Mutant-mussel Alert


January 05, 1992|BY DAVE BARRY

I had hoped that we could get the new year under way without any reports of ecologically dangerous shellfish attacking women's undergarments, but I see now that I was a fool.

I have here an alarming news article written by Christopher Taylor of the Watertown (N.Y.) Daily Times and sent in by several alert readers. The headline, which I am not making up, says: "Large Colony of Zebra Mussels Found Clinging to Big Brassiere."

In case you haven't heard, the zebra mussel is a hot new environmental threat. Forget the killer bees. Oh, sure, they got a lot of scary headlines, but they never lived up to their potential. Whereas at this very moment, the zebra mussel is raging out of control in the Great Lakes region. Well, OK, maybe "raging" is a strong term. As a rule, mussels don't rage.

Nevertheless we have reason to fear the zebra mussel, which gets its name from the fact that it roams the plains of Africa in giant herds.

No, seriously, it gets its name from the fact that it has a striped shell, which grows to about an inch long. About five years ago, a group of zebra mussels, possibly carrying forged passports, came from Europe to the Great Lakes in the bilge water of a European ship, and they've been reproducing like crazy ever since. They are the Sex Maniacs of the Sea. Here's a quote from an August 1991 Washington Post article:

"Each female can produce 30,000 eggs a year, leading to huge colonies of billions of the animals clinging to every available surface. Recently, marine biologists have discovered concentrations reaching 700,000 mussels a cubic yard. . . . "

So apparently spaying them on an individual basis is out of the question. But something has to be done, because zebra mussels are clogging up water-supply pipes, and they're spreading fast. Controlling them could cost billions of dollars.

The money will of course come from taxpayers such as yourself, which is why you need to stay informed about this story, especially the giant-brassiere angle. Here are the key quotes from the Watertown Daily Times story:

"A large brassiere pulled from waters near the Genesee River at Rochester was carrying the largest colony of zebra mussels found so far in Lake Ontario. . . .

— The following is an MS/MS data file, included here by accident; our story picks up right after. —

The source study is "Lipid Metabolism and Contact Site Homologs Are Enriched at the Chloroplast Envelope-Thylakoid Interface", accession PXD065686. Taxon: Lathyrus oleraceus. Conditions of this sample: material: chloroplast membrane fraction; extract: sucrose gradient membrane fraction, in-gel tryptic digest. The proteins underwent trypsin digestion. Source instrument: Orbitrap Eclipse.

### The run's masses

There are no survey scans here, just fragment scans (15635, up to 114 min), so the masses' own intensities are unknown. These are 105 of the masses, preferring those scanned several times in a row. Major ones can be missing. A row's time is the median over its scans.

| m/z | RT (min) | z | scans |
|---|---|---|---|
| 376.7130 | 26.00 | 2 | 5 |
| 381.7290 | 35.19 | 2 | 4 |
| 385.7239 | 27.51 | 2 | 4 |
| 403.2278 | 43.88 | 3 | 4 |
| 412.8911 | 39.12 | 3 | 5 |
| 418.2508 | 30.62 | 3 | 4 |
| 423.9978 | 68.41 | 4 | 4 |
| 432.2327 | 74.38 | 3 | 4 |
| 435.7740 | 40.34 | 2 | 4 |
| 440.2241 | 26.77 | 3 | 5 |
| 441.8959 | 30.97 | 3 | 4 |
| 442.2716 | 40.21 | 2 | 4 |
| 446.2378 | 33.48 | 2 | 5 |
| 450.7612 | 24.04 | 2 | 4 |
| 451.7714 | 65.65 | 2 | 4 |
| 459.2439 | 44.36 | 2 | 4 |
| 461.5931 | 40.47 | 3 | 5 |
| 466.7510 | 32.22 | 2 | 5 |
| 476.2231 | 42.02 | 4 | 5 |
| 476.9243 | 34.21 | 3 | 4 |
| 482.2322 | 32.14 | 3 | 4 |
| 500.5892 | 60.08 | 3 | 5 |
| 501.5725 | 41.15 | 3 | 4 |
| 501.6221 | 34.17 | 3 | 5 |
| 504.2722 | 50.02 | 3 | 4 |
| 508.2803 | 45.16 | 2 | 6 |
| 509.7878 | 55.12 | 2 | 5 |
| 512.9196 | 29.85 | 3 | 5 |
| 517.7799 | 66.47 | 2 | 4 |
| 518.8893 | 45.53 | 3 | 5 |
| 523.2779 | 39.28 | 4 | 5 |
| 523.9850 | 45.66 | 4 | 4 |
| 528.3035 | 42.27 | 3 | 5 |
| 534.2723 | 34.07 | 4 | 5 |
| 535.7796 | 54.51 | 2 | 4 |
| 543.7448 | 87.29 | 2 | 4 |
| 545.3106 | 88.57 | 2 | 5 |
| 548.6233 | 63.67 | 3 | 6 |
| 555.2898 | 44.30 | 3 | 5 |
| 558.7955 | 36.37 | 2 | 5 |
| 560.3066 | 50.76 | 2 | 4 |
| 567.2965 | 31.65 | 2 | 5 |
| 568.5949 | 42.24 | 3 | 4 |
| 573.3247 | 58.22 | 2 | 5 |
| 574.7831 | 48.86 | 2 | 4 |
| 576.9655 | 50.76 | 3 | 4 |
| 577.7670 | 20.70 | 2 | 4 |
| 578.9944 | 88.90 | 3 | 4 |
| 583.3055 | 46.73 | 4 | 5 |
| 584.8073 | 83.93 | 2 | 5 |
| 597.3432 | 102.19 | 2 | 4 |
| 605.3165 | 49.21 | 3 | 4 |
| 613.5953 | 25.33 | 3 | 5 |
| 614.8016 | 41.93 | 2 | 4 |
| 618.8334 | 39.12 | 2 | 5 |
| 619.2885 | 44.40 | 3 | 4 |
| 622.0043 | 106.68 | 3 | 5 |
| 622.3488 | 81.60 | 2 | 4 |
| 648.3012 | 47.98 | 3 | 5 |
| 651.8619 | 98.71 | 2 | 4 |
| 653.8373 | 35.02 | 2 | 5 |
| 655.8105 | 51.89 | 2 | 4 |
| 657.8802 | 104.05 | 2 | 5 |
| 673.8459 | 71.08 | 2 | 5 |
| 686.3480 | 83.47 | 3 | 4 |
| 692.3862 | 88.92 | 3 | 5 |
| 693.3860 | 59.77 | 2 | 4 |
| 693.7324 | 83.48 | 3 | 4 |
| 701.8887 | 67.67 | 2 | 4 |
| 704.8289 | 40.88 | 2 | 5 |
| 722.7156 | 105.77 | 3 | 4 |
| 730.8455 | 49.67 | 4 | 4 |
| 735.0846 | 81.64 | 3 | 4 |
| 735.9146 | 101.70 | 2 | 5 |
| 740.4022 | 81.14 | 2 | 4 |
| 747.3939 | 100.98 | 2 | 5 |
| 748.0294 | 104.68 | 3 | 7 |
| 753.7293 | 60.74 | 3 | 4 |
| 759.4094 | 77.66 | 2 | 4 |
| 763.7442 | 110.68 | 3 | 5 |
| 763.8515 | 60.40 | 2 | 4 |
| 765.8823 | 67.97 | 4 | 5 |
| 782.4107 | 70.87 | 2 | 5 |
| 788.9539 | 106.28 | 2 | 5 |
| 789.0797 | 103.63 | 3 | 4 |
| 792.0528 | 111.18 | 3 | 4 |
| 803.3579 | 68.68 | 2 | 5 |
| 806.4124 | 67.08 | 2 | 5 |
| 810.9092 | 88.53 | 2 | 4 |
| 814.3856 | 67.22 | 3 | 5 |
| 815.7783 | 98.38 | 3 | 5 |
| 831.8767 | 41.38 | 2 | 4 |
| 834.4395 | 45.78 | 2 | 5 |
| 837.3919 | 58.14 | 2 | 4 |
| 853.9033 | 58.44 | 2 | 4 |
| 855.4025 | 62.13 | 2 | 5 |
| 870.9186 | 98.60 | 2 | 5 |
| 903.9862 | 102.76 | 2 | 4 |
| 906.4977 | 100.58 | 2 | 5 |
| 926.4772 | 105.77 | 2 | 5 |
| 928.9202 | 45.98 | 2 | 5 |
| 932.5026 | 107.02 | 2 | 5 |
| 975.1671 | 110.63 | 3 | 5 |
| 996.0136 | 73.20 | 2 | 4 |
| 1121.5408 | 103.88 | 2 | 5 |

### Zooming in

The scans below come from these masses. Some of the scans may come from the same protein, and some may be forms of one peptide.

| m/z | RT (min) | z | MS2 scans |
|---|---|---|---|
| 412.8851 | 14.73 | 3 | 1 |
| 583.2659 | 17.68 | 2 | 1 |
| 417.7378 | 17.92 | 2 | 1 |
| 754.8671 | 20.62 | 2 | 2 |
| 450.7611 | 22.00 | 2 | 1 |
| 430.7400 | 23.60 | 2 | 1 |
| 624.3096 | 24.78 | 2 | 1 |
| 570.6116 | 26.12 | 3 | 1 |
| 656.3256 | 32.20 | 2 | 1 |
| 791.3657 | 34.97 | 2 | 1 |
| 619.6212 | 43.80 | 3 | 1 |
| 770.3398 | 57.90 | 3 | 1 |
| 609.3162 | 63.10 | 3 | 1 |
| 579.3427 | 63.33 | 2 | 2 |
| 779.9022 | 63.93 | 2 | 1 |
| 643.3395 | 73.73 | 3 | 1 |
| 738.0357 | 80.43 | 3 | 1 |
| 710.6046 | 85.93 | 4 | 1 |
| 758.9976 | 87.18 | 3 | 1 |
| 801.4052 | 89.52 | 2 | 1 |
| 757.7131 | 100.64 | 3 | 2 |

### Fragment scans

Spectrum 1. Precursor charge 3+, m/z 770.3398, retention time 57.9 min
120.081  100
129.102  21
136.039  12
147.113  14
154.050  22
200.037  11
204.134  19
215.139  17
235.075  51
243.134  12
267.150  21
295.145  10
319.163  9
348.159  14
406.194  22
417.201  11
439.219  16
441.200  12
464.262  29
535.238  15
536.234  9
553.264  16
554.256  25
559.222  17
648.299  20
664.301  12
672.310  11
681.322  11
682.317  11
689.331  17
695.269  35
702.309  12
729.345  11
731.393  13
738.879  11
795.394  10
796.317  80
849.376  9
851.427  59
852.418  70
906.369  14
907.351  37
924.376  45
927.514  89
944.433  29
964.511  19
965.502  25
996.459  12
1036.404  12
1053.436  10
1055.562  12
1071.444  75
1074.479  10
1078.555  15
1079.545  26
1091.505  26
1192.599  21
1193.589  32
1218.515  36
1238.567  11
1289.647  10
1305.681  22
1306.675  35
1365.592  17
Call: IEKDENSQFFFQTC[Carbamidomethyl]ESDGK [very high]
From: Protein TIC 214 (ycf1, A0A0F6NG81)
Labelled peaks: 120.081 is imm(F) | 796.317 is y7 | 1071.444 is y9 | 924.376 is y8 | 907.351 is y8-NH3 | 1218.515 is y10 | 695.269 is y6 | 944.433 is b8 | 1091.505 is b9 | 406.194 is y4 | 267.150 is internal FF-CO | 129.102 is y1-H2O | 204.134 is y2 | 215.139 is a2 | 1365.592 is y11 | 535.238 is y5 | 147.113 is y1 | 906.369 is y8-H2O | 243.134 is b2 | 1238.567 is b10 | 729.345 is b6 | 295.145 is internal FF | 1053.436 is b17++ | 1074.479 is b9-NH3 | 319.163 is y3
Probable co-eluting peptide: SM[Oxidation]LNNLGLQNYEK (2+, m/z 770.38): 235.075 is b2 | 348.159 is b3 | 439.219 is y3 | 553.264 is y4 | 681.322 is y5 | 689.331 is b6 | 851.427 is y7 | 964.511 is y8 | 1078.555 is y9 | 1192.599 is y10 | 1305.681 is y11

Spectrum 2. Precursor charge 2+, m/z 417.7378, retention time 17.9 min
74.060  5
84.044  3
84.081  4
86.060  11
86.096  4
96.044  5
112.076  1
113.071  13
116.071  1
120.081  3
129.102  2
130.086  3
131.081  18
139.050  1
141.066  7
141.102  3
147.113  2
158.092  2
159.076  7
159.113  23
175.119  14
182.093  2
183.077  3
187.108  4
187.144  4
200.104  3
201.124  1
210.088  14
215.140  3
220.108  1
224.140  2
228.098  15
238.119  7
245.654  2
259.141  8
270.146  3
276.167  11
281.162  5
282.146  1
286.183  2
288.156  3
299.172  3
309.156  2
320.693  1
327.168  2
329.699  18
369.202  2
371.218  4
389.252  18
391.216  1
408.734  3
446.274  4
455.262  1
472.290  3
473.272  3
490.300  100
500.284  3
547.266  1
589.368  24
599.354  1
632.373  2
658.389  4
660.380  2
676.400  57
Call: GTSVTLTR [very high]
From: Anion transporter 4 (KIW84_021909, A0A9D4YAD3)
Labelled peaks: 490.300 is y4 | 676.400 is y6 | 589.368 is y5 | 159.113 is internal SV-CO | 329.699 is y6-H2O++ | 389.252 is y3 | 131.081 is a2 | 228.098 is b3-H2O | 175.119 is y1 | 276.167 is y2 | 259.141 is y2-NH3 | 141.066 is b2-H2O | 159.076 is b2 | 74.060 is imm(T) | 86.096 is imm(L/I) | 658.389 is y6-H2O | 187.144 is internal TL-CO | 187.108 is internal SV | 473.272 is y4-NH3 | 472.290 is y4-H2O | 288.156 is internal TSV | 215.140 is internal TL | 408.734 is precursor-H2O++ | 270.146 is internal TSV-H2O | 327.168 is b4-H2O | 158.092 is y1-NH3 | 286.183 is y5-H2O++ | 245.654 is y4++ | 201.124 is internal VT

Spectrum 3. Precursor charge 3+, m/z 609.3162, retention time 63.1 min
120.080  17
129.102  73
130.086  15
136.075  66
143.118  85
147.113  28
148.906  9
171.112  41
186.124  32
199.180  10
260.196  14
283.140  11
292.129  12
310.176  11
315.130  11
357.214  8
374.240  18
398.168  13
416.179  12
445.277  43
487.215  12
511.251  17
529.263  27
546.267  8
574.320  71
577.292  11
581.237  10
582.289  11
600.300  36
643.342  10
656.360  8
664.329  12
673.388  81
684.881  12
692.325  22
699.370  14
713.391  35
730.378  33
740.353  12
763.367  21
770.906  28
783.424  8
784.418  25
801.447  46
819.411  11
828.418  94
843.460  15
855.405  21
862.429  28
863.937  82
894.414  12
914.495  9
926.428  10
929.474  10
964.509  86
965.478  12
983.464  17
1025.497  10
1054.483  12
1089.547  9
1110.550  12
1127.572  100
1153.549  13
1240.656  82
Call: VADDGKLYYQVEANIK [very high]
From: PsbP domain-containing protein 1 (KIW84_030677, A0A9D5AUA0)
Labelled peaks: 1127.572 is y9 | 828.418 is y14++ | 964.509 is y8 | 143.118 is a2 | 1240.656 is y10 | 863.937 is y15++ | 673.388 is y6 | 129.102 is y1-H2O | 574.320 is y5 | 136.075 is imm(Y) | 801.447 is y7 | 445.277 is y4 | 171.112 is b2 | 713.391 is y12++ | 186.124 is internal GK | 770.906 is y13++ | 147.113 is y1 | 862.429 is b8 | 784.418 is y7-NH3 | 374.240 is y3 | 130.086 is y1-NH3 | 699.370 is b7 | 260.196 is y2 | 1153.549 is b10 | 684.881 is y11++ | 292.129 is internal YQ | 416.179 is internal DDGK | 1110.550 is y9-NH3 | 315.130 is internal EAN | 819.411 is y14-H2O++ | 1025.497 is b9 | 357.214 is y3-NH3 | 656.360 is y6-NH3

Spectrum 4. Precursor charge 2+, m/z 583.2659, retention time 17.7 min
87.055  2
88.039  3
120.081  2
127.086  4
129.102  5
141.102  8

"The brassiere -- and the mussels -- are now under observation at the Department of Environmental Conservation Fisheries Research Station at Cape Vincent.

"DEC Supervisory Aquatic Biologist Gerard C. LeTendre said the bra was scooped up while DEC staff were trawling for dead lake trout near the Genesee River. . . . Because of the size of the garment, Mr. LeTendre said, more than 100 mussels had managed to attach themselves to it.

" 'Whoever that bra belonged to was of large proportions,' Mr. LeTendre said. 'It was huge.' "

This episode raises a number of troubling questions, including:

*They were trawling for dead trout?

*Is that sporting?

*Could it possibly be that the zebra mussels have become carnivorous and ate the original bra occupant?

*Has anybody seen Dolly Parton in person recently?

In an effort to get to the bottom of this, I called the research station and grilled Gerard LeTendre.

"Is it true," I said, "that you have a large brassiere under observation?"

"It's really just in a box in my office," he said. "The newspaper made it sound like we have it in an aquarium."

He also said they still don't know who owns the bra.

He said that many people have offered suggestions about what to do with the bra, including "holding a Cinderella-type contest to see who it fits."

For now, however, the mystery remains unsolved. Meanwhile, the zebra mussels continue to multiply. Even as you read these words, a huge colony of them could be clustering ominously around a Sears catalog that fell overboard, nudging it open to the foundation-garments section. It is a chilling thought, and until the authorities come up with a plan of action, I am urging everybody to take the sensible precaution of developing a nervous facial tic. Also, if you must wear a brassiere, please wear it on the outside, where the Department of Environmental

Conservation can keep an eye on it. Thank you.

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